: the state of being weary and restless through lack of interest
Most of us understand boredom to mean an emotional, or sometimes psychological, state experienced when an individual is left without anything in particular to do, is not interested in their surroundings, or feels that time period is dull or tedious.
And we’re probably familiar with the proverb “idle hands are the devil’s workshop/playground” observing that when someone is unoccupied and bored they’re likely to get into trouble.
The opposite of boredom – being engaged – makes us feel energized, connected and involved in our surroundings.
We know that there is a correlation between positive mental health and physical health, for both people and chickens. For us, boredom can lead to watching too much television, being sedentary, overeating or depression. Confining chickens – even for their own safety – can also lead to boredom, overeating, lack of exercise, and negative outcomes. My birds are penned, but live in a stimulating space which has promoted their social and physical health.
There are two fundamental things you need to know about chickens in order to keep them happy: they are flock animals and they are foragers, that is, they have adapted to belong to a social hierarchy called a pecking order, and they like to move around their environment in order to find food, safe places to lay eggs, dust bath, nap and avoid predators.
When I first got chickens they were allowed to free range. For the last 11 years, for a variety of reasons, I’ve opted to keep them penned. In doing so I feel I’ve reached a happy balance of managing my flocks’ needs as well as protecting them from predators.
In this post I’ve put together some easy DIY ideas that you might adapt to your own flocks in order to promote their mental and physical health. I’m an avid freecycler and bargain hunter so all of these suggestions are free or inexpensive.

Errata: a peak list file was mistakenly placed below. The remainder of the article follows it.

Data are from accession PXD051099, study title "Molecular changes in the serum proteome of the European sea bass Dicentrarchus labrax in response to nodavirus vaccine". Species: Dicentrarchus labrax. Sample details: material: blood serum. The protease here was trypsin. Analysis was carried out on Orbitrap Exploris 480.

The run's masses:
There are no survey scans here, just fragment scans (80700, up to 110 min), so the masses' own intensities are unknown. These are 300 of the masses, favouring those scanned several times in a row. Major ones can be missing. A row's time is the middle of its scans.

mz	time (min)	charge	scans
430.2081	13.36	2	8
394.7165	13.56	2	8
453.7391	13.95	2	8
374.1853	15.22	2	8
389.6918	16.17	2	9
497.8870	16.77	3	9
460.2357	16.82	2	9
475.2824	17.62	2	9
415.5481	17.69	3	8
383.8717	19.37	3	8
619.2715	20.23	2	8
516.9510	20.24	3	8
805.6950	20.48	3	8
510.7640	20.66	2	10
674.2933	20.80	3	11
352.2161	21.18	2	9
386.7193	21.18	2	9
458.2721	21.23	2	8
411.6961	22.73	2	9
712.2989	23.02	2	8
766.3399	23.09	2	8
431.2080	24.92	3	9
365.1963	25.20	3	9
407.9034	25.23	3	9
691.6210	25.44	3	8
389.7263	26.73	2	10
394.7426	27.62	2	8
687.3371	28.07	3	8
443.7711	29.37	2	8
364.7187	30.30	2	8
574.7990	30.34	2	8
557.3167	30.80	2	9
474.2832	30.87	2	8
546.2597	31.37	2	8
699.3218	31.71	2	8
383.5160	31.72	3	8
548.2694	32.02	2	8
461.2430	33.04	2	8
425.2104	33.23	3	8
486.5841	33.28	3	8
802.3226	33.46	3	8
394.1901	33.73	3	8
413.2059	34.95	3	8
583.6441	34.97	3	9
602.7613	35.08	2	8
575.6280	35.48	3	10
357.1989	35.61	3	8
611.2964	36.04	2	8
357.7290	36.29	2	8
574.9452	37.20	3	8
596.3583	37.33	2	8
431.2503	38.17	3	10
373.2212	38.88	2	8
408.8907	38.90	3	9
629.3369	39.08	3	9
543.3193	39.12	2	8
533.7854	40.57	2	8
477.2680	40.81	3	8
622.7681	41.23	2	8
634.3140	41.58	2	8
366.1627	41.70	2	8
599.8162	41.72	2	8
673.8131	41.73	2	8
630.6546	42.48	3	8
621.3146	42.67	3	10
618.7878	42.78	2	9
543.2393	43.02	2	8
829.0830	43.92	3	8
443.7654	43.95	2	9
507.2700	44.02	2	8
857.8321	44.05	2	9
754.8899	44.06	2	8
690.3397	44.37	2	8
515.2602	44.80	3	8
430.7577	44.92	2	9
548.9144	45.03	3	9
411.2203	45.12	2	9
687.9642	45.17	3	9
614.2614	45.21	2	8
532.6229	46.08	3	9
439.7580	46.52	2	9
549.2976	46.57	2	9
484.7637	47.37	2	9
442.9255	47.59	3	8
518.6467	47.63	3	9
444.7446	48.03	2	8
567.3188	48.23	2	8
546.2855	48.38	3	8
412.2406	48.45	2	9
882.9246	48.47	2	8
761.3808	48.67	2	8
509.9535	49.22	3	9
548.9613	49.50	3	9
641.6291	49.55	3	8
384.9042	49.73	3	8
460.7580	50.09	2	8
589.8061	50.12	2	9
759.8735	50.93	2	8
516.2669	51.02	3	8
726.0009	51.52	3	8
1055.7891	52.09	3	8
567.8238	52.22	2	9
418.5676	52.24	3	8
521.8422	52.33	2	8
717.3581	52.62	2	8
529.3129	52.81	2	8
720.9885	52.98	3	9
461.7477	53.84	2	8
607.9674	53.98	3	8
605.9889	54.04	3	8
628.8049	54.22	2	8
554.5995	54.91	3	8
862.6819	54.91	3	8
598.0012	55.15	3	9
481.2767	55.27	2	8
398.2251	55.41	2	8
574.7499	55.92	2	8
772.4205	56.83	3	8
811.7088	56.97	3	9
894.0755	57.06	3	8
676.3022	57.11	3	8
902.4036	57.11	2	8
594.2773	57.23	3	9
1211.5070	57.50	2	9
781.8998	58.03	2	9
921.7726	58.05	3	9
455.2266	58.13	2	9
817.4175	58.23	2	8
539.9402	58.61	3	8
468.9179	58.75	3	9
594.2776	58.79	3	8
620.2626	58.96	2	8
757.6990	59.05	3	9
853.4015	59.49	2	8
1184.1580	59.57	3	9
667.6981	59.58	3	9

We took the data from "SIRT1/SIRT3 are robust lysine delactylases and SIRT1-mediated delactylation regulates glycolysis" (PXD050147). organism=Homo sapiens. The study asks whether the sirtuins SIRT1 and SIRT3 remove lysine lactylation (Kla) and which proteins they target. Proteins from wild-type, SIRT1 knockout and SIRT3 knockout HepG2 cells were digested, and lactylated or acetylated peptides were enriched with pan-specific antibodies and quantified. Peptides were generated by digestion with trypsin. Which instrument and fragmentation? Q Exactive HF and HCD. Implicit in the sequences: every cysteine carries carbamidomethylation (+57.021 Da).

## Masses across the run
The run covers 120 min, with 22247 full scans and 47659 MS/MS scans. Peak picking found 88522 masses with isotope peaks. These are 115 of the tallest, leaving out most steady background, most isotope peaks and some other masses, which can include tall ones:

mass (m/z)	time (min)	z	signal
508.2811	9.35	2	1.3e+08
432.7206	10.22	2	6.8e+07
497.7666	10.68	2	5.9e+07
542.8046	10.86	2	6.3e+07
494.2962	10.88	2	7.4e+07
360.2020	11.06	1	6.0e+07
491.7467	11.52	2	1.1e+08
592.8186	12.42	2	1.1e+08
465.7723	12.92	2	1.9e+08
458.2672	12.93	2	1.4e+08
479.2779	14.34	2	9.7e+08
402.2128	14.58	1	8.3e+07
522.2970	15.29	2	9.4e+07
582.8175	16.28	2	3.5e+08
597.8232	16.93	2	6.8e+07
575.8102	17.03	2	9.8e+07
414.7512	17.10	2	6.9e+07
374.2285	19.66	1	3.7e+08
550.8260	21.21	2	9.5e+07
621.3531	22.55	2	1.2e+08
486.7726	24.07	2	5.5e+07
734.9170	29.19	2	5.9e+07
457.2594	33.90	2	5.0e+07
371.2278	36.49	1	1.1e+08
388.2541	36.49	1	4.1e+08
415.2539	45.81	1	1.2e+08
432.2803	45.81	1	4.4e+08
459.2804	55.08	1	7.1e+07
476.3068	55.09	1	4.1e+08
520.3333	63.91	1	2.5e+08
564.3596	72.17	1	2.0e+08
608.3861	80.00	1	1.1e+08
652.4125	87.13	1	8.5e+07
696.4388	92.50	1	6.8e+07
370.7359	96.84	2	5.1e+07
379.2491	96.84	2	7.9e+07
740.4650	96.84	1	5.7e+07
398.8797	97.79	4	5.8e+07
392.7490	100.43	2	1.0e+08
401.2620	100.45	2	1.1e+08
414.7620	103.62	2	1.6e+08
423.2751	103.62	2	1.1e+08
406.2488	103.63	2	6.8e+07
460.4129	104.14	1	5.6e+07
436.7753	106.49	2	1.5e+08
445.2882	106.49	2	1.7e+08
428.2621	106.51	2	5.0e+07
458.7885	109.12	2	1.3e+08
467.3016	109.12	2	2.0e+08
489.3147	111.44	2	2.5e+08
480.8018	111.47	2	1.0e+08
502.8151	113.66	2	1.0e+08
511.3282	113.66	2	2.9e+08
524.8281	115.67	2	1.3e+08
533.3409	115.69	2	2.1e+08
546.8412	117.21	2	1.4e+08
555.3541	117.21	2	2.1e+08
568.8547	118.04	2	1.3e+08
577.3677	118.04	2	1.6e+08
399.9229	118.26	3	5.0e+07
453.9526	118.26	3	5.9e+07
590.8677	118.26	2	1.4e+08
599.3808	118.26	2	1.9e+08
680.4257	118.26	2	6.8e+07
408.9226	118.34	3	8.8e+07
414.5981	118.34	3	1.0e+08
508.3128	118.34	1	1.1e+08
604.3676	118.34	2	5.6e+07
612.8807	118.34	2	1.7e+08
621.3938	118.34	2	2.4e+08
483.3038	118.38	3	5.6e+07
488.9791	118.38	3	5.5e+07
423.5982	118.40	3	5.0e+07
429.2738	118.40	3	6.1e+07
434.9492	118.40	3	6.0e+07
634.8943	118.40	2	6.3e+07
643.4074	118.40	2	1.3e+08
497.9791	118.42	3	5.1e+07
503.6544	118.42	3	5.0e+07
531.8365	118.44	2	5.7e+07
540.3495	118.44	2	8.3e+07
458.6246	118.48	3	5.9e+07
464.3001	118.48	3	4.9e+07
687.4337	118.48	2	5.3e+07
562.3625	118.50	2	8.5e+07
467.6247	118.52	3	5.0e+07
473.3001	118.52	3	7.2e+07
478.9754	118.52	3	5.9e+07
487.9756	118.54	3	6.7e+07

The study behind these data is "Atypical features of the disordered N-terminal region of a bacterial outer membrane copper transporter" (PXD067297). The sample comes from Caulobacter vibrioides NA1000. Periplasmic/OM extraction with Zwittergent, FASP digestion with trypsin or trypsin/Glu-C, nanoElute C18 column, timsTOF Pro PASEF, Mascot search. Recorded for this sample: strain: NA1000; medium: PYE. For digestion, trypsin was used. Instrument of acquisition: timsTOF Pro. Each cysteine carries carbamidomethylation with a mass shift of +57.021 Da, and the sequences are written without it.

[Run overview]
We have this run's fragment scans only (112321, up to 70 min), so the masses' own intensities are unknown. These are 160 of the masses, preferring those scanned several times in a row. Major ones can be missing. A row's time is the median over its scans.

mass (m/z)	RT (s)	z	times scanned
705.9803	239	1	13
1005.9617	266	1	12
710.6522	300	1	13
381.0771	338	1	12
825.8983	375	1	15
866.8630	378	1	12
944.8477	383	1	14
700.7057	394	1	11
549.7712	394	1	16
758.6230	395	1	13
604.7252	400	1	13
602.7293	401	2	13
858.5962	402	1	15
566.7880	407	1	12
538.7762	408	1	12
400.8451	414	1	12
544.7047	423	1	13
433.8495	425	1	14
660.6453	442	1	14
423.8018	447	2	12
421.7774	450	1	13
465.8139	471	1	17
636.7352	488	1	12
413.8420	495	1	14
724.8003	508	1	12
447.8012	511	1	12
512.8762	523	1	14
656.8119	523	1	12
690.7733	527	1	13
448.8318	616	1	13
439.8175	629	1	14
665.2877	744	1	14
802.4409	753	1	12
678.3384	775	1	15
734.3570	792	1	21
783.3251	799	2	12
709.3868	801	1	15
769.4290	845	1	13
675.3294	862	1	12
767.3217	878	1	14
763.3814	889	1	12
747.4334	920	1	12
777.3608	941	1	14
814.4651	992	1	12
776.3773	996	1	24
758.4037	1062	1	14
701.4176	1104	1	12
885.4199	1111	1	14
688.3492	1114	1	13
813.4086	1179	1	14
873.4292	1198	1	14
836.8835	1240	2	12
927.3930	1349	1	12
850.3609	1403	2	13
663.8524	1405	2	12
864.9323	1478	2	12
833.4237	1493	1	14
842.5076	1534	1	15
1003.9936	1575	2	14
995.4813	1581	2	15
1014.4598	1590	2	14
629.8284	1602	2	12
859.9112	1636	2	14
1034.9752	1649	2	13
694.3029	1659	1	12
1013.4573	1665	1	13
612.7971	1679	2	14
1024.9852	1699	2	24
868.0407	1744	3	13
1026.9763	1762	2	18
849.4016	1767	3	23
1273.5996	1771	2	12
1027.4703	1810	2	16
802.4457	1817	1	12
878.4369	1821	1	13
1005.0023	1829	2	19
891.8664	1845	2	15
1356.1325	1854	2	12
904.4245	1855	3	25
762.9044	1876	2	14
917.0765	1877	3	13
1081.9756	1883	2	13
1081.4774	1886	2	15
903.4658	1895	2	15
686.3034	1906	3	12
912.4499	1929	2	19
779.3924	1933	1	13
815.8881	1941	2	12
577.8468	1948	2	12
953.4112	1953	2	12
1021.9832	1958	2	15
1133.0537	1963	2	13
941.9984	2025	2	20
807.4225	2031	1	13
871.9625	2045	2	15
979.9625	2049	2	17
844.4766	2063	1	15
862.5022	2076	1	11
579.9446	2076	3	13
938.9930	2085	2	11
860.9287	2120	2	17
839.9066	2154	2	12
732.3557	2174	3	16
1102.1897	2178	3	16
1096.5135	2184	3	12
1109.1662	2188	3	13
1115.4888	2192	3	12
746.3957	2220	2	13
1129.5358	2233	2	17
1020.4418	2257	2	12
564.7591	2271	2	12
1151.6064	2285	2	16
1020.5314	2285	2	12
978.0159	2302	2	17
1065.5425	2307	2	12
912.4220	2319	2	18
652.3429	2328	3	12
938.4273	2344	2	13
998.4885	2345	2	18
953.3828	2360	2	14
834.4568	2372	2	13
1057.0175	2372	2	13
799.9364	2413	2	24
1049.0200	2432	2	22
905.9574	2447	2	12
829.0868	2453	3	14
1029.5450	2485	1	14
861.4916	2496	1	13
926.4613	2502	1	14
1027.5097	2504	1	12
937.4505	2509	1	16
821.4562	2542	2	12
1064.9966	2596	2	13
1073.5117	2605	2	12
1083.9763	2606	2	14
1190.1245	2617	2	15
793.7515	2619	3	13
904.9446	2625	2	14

To give you an idea about my set up: My main pen is 30’x40’ which is fenced with overhead netting. It contains a 100 square foot coop, a 3-sided tool shed, covered dust bathing area, three fruit trees and some shrubs (all wired to protect them from my birds) and a 10’x20’ car canopy shelter – 2/3 of which is tarped to protect them from the rain, snow and sun. I have multiple waterers outside the coop, while the DIY feeders are inside. There is loads of roost bar space and multiple nest boxes. My flock varies from 20-30 birds, including one rooster. I have a second adjoining 15’x30’ pen with a 4’x8’ coop for broody hens, chicks and teenaged grow-outs.
Chickens should be called pigs. They seem to have voracious appetites and never turn down the opportunity to eat. If I fill my flocks’ feeder at bedtime its an invitation for them to get off the roost bars for a late night snack. Making them work for their meals is a good way to keep them interested as well as burning off a few calories in the process. You can easily suspend food, just make sure there are no metal bits that can come loose and be accidentally ingested.
I’m a volunteer at a local food recovery program and regularly get totes of totally edible fruits and vegetables. I scatter them around the pen so my birds can walk around eating and so that everyone in the flock has equal access.